GS Undergraduate Research: Robotic Arm for Mimicking Human Arm Movements
Robotic mimicking has begun to be a new important topic of research. Robotic mimicking is a convenient way to teach robots the operations they are to perform. The advantage of mimicking is that instead of developing a complex control system, a human can demonstrate the operations that a robot needs to perform so that the robot could mimic those operations.
Electrical engineering undergraduate students, Imani Augusma and Joshua Stroud, proposed to design and implement a robotic arm with 3 degrees of freedom that is capable of mimicking simple human arm actions. The implementation of this project involves three major modules: (a) the capture of signals from the human arms, in particular the shoulder, elbow, and wrist, using wireless motion tracking sensors; (b) the classification of the signal to identify the particular movement been performed; and (c) the electronic interface to control a robotic arm that will mimic the movements. Preliminary results of this project were presented by the students at the 2015 Georgia Southern University Research Symposium.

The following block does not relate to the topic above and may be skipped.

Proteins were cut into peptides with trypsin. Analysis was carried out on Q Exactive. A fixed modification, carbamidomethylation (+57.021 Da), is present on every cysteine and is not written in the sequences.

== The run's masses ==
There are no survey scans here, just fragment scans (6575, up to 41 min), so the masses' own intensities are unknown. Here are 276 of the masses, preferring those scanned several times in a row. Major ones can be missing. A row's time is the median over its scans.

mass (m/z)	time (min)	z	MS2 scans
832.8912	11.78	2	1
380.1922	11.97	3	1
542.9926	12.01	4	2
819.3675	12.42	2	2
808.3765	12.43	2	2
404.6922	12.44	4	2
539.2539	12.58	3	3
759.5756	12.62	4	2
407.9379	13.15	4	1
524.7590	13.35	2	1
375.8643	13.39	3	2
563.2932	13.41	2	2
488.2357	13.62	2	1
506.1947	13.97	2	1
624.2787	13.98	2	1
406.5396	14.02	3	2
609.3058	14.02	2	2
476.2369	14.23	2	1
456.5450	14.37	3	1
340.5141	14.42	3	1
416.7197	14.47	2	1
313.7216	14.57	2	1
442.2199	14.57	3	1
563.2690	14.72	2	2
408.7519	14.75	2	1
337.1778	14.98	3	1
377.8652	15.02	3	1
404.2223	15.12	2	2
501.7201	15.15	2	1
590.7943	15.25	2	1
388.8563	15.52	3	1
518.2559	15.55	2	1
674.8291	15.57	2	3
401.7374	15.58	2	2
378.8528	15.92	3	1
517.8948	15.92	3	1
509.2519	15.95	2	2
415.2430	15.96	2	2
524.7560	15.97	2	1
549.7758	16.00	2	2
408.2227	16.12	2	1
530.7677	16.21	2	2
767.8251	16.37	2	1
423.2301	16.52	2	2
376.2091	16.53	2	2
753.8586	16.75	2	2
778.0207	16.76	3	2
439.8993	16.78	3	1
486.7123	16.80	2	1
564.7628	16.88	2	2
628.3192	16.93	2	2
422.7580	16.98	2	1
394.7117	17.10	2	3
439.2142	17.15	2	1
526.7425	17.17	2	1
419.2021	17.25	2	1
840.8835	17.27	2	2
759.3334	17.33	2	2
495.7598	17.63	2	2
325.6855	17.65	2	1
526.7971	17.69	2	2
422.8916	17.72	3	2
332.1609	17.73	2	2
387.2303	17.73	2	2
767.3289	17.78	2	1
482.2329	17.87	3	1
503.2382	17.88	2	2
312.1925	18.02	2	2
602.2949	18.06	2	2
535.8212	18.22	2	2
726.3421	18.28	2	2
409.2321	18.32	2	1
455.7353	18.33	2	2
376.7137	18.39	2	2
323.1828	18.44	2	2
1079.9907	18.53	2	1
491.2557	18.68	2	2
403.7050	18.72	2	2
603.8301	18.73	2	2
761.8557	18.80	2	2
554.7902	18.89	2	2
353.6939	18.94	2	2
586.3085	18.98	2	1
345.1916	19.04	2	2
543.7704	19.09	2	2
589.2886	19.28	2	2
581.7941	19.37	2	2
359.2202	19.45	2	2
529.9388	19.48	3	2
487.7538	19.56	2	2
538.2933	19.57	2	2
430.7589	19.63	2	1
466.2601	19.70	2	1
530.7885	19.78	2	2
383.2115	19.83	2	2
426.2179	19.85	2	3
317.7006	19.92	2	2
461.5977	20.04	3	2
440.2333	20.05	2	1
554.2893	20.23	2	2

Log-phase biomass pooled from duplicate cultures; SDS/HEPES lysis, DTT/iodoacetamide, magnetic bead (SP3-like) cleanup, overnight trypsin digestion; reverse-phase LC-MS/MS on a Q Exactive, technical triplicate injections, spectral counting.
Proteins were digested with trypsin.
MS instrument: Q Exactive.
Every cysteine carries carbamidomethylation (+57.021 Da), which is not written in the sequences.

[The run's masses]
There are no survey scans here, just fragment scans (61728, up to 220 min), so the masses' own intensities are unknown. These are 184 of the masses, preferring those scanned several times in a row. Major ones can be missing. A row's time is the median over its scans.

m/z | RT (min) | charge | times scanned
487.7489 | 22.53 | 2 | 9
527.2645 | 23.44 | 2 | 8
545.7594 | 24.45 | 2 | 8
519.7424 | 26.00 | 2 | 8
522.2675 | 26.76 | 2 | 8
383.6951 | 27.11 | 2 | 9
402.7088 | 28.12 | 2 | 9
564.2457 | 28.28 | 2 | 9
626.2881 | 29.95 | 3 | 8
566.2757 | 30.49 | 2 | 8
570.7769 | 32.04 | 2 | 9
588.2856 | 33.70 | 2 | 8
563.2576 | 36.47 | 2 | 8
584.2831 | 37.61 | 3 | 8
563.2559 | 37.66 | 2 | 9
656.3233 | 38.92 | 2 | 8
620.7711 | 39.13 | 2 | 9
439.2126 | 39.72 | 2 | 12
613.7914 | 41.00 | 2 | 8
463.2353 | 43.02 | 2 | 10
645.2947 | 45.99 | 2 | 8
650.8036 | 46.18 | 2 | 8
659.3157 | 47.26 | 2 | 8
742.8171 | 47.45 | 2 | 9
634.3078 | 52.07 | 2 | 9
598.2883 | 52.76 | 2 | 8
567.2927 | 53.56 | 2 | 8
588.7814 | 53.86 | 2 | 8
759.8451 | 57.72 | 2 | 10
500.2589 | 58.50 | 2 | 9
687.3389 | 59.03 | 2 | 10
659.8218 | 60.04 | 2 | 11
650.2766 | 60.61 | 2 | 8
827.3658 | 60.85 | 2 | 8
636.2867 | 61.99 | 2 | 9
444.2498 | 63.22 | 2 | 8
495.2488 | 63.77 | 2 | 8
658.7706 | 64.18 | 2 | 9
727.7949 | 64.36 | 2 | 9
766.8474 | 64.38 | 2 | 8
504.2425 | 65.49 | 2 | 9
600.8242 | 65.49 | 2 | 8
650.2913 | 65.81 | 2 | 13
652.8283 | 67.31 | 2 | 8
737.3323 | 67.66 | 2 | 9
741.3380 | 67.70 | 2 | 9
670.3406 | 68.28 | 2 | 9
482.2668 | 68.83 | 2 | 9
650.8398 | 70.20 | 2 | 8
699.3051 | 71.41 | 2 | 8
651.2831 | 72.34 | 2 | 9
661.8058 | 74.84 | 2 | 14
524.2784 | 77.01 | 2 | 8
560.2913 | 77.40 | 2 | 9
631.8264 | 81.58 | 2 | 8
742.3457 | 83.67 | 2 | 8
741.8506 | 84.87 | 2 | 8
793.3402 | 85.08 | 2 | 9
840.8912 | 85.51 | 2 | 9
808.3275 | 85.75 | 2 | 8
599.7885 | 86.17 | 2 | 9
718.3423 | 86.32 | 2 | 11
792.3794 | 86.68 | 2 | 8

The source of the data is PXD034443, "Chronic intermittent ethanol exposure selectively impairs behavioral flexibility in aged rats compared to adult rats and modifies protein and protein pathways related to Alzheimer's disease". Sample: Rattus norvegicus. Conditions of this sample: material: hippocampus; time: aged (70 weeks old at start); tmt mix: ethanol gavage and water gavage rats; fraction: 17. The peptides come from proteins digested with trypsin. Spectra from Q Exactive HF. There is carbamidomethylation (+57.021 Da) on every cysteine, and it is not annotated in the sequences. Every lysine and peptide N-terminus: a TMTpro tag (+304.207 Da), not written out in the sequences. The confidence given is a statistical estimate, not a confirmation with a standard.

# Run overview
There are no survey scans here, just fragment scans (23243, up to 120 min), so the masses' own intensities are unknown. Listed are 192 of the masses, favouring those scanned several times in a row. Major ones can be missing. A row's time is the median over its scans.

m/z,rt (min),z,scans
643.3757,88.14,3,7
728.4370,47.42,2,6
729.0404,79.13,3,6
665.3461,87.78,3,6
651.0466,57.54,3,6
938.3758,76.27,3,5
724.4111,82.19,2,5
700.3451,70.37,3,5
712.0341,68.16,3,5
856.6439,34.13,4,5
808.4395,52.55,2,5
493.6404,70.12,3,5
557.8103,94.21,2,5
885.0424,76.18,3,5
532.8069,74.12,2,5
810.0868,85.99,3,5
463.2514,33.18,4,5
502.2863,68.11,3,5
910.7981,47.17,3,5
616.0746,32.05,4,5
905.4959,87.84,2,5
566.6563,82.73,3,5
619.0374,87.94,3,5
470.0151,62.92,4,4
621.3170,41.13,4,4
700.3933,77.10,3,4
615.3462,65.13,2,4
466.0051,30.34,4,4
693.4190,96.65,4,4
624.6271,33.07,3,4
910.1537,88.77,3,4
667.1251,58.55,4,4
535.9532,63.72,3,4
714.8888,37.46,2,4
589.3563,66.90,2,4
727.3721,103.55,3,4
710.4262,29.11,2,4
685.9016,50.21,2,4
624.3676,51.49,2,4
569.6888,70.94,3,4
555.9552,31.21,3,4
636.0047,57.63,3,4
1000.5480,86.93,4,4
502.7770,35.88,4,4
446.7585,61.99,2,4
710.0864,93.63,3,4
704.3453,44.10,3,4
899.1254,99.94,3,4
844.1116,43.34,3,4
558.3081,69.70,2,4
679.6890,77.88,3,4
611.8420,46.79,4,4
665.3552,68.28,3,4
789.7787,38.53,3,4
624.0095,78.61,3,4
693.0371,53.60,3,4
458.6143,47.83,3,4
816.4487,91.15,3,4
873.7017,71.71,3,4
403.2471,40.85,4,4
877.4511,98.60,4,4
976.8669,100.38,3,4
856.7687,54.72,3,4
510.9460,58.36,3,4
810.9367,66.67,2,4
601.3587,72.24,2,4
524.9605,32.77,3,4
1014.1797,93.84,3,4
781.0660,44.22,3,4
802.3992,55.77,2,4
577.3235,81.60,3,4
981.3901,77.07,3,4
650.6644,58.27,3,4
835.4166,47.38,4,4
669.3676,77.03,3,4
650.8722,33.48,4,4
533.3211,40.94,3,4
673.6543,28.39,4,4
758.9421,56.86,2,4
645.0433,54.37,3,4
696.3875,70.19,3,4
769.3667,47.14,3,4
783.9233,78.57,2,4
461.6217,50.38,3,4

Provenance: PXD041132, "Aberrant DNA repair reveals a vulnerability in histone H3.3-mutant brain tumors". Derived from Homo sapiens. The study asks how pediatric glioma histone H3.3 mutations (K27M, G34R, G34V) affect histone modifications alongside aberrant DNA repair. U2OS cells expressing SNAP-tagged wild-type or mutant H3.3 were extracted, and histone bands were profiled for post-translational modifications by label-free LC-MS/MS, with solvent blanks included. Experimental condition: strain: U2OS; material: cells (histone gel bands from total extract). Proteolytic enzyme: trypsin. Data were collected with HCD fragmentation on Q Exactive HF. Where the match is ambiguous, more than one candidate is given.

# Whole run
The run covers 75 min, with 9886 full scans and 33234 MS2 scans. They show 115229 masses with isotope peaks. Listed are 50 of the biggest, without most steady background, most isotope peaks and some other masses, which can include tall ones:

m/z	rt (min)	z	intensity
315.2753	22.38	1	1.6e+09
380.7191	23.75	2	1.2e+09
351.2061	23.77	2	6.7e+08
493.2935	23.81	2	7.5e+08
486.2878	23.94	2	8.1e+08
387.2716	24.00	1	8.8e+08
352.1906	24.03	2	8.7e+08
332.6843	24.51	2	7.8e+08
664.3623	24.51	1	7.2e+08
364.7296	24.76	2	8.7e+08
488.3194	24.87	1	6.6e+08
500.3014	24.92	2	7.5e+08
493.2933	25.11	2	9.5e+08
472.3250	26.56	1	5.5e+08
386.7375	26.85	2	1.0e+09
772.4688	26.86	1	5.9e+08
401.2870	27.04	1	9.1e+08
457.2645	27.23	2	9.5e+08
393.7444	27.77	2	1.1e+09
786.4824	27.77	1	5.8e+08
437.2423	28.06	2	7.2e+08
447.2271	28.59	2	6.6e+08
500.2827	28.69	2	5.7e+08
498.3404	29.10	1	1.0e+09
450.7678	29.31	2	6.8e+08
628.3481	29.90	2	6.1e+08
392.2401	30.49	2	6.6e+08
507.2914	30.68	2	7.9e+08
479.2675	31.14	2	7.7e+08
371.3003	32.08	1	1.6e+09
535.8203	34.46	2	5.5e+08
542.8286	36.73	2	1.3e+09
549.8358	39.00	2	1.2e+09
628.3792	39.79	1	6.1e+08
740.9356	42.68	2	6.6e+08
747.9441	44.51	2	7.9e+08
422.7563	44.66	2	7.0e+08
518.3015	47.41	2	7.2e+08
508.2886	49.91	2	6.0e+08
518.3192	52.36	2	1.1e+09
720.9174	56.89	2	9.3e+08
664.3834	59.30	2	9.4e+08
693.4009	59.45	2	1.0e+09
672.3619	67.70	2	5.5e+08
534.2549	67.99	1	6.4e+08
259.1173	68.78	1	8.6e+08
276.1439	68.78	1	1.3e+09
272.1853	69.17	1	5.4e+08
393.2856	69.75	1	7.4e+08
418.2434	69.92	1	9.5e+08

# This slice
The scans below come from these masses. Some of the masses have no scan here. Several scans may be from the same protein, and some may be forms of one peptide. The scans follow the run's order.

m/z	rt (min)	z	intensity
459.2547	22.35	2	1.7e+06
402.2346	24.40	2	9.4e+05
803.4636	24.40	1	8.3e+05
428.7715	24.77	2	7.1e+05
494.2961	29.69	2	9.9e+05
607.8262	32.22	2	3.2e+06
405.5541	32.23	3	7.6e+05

The on-going project was funded by a College of Engineering & Information Technology Undergraduate Research grant and was supervised by Dr. Fernando Rios, Associate Professor of Electrical Engineering and advisor for the Robotics Club and the IEEE student chapter at Georgia Southern.
Posted in News, Robotics, Undergraduate Research